More than 100 students visited the open day, and had the chance to get inspired by engaging with robots and taking part in the various demonstrations given by the CDT students. Additionally, overwhelmingly positive feedback was received for the fantastic keynote speech by AgriFoRwArdS CDT Director, Prof Marc Hanheide, entitled ‘Robots in the Wild’.

A big congratulations to everybody involved, who made this event so memorable and successful! You can read more about the students experience of British Science week on the Student Blog.

Also in March…


Founded in 1972, the Douglas Bomford Trust (DBT) holds the purpose of advancing knowledge, understanding practice, and competence in the application of engineering technology, to achieve sustainable agricultural, food and biological systems for the benefit of the environment and mankind. Working with the CDT, the trust is a highly engaged Insdutry Partner, currently supporting Cohort 3 student Callum Lennox, with his work on precision spraying.

The stunning University of Lincoln Riseholme Campus hosted the DBT Board of Trustees for their bi-annual meeting in April. This acted as a fantastic opportunity to share both new and emerging technologies, whilst also enabling the trustees and students to discuss their research and applications! Read more about the DBT visit to Riseholme on the Student Blog.

Also in April…


The Quarterly PhD Research Progress Meeting is rotated across each of the three collaborating universities (Lincoln, East Anglia and Cambridge), and in May it was time to travel to the University of Cambridge. The meeting gives the students the opportunity to experience presenting to a research group, as well as giving each other insights into how their research is being conducted. This meeting was particularly special because it was the first time all our students and some of their respective supervisors were able to meet in person (due to covid-19 restrictions). This particular session went down extremely well with Mazvydas Gudelis of Cohort 2, who commented Never in a million years would I have thought that I would get to present my work at the University of Cambridge. Just by doing this I feel like I have already achieved so much, my parents are super proud of me and my confidence at conveying my research to other academics has increasedRead more about the Progress Meeting on the Student Blog.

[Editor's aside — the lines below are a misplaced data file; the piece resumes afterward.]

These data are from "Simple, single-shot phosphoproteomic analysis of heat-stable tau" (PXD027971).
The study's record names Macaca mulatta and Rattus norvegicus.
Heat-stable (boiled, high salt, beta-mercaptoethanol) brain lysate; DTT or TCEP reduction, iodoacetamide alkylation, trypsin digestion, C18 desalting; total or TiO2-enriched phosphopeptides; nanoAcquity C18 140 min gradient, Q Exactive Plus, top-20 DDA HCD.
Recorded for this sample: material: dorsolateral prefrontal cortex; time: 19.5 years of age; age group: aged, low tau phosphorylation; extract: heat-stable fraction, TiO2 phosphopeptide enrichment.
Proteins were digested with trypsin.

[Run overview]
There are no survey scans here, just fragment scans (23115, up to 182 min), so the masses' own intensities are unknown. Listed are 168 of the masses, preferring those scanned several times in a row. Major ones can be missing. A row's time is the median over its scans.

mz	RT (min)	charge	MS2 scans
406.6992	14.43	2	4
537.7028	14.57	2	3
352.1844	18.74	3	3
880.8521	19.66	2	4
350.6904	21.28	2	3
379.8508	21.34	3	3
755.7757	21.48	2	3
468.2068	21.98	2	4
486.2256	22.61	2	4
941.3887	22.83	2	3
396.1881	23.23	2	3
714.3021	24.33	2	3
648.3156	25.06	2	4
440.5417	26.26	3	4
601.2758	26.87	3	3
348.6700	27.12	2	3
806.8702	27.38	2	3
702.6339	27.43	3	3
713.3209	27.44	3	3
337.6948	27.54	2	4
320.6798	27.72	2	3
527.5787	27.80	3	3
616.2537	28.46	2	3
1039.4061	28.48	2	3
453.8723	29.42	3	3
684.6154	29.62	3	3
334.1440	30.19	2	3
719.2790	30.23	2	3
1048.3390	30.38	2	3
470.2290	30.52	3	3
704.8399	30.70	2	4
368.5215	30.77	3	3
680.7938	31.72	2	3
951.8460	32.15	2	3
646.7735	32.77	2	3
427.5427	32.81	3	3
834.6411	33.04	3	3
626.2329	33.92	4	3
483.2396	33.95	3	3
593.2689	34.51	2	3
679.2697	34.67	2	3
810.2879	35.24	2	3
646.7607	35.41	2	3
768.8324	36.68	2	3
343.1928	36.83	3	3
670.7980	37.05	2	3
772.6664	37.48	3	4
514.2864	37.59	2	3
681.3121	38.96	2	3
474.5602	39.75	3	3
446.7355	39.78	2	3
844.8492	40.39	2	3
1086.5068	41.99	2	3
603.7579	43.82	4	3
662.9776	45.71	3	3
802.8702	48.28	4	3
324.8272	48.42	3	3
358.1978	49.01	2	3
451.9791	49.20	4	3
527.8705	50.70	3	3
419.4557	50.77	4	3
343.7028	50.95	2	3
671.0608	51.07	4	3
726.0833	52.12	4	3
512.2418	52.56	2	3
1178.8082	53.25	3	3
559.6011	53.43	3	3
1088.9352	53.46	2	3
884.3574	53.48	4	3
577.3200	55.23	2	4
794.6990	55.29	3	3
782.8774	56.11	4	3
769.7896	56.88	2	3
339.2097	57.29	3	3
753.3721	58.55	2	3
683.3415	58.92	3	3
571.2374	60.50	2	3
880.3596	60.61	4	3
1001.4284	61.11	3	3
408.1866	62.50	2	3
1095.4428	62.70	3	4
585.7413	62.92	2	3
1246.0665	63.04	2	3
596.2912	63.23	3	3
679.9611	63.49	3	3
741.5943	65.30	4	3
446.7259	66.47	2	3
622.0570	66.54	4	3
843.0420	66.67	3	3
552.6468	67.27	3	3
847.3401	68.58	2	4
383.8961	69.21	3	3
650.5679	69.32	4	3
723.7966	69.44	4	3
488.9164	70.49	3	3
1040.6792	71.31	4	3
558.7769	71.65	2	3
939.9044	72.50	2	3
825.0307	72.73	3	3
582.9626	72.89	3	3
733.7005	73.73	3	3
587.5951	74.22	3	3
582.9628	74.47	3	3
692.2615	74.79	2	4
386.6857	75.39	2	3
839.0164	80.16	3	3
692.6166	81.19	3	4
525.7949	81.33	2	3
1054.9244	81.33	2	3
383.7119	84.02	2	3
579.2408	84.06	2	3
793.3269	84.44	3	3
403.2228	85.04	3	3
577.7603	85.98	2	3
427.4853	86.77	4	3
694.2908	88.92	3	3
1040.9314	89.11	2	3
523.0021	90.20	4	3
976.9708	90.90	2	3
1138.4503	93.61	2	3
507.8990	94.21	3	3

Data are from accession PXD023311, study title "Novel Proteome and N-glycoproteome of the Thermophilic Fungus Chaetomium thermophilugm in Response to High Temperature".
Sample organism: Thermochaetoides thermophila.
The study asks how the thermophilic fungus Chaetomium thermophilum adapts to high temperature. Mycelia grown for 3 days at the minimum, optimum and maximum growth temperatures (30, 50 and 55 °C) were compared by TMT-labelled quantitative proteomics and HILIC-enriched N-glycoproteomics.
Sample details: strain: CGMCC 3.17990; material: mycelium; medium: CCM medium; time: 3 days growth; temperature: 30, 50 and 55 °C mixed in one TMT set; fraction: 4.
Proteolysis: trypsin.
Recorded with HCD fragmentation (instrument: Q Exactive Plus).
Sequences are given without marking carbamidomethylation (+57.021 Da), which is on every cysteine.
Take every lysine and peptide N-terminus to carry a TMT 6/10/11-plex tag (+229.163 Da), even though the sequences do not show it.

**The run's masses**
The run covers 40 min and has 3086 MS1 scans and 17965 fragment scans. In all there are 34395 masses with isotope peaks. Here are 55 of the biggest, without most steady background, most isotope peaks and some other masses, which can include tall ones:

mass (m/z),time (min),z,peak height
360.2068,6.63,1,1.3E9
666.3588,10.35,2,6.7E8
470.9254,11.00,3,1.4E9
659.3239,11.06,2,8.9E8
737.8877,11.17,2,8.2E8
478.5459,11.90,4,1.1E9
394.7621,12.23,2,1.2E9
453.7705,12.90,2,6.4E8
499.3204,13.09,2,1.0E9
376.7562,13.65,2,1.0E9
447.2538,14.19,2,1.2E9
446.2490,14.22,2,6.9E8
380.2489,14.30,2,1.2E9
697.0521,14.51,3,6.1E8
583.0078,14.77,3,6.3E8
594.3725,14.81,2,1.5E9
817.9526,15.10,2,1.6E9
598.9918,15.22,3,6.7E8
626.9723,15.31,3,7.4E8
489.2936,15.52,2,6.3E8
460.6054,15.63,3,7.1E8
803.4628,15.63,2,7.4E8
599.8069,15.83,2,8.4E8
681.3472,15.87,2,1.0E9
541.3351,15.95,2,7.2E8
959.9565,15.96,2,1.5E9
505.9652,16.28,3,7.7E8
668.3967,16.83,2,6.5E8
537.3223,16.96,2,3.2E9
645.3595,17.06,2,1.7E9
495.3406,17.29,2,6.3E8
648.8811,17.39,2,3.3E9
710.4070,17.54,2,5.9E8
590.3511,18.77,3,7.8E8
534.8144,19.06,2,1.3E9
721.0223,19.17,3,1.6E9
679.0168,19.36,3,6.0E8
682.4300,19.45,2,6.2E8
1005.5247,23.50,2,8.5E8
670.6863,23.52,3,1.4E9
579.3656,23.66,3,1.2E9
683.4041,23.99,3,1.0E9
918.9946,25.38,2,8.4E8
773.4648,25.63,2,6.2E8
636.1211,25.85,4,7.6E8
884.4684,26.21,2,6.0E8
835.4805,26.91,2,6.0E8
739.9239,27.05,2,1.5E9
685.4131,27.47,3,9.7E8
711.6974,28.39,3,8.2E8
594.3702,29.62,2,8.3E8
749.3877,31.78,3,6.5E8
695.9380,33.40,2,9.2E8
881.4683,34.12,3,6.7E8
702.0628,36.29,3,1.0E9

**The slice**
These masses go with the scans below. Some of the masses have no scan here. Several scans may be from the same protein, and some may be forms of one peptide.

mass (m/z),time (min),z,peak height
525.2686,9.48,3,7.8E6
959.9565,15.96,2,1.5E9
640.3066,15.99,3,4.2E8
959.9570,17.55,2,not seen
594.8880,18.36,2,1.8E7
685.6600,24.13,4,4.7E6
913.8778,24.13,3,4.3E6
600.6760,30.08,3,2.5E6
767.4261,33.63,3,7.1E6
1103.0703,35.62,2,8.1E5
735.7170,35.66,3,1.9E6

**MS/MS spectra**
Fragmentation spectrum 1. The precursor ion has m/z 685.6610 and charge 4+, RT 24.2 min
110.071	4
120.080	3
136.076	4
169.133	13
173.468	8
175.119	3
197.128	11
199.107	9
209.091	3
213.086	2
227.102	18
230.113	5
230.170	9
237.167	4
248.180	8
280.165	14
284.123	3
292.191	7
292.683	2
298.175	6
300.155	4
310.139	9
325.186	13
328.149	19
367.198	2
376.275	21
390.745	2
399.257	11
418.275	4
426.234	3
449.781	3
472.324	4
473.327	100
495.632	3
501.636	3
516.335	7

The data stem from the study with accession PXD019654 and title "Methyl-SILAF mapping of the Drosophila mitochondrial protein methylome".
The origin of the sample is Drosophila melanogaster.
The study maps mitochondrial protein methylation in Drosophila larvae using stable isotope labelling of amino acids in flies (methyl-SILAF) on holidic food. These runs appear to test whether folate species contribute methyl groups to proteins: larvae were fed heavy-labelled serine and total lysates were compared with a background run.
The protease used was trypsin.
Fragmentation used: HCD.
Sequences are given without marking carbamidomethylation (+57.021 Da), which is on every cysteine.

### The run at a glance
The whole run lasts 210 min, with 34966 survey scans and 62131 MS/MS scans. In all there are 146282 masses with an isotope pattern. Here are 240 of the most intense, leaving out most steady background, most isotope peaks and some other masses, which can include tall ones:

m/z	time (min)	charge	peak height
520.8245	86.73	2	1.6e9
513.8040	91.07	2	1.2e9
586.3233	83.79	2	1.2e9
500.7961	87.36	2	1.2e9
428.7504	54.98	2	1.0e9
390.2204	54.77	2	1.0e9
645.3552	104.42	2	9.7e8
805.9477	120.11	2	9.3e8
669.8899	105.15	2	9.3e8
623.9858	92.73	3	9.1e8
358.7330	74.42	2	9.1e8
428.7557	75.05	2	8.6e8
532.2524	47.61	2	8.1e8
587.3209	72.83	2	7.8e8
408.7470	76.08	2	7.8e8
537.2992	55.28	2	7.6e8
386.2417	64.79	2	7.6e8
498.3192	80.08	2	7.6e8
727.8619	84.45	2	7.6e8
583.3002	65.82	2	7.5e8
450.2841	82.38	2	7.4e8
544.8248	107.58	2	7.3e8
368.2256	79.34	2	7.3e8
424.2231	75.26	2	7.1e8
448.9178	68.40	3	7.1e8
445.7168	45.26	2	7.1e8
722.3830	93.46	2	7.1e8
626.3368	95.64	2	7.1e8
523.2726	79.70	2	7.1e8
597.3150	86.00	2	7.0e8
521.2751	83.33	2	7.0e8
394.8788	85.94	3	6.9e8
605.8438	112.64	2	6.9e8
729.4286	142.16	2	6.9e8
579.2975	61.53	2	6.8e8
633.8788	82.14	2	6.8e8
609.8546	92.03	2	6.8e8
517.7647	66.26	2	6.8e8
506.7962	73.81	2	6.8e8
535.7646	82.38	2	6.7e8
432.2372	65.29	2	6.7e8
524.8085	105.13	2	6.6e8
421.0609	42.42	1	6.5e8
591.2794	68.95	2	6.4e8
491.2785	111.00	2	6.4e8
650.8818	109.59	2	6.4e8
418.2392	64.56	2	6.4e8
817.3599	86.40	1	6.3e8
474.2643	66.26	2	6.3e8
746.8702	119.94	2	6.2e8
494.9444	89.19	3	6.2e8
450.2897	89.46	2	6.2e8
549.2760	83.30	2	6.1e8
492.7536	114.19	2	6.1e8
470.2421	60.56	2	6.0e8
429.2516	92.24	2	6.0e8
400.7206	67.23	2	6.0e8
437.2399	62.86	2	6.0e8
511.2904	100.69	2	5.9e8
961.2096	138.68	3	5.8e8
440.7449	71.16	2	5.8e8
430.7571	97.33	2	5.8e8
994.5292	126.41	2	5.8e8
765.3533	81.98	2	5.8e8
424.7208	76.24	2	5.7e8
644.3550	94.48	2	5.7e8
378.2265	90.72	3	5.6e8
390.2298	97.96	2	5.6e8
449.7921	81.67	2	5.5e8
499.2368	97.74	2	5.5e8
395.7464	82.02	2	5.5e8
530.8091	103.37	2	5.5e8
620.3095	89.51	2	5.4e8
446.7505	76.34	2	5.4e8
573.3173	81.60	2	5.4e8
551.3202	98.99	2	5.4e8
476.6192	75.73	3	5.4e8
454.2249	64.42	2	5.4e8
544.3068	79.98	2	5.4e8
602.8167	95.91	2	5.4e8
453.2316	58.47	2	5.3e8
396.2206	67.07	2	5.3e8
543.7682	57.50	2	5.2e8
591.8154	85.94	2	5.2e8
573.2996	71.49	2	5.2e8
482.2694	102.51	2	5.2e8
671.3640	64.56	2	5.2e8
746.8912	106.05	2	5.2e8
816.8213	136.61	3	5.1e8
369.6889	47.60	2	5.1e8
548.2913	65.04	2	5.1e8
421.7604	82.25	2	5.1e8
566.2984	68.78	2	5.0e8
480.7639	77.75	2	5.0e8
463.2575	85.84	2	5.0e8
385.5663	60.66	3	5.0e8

Also in May…


In June academics, CDT students and other affiliated students, and industry partners, came together for the Annual CDT Conference. This was especially exciting as it was the first in-person conference for the CDT. Hosted by the University of Lincoln, the aim of the conference was to share research, ideas, experiences, innovation, and technology; with opportunity for delegates to expand their knowledge, strengthen their practice and facilitate collaborations and pathways to impact.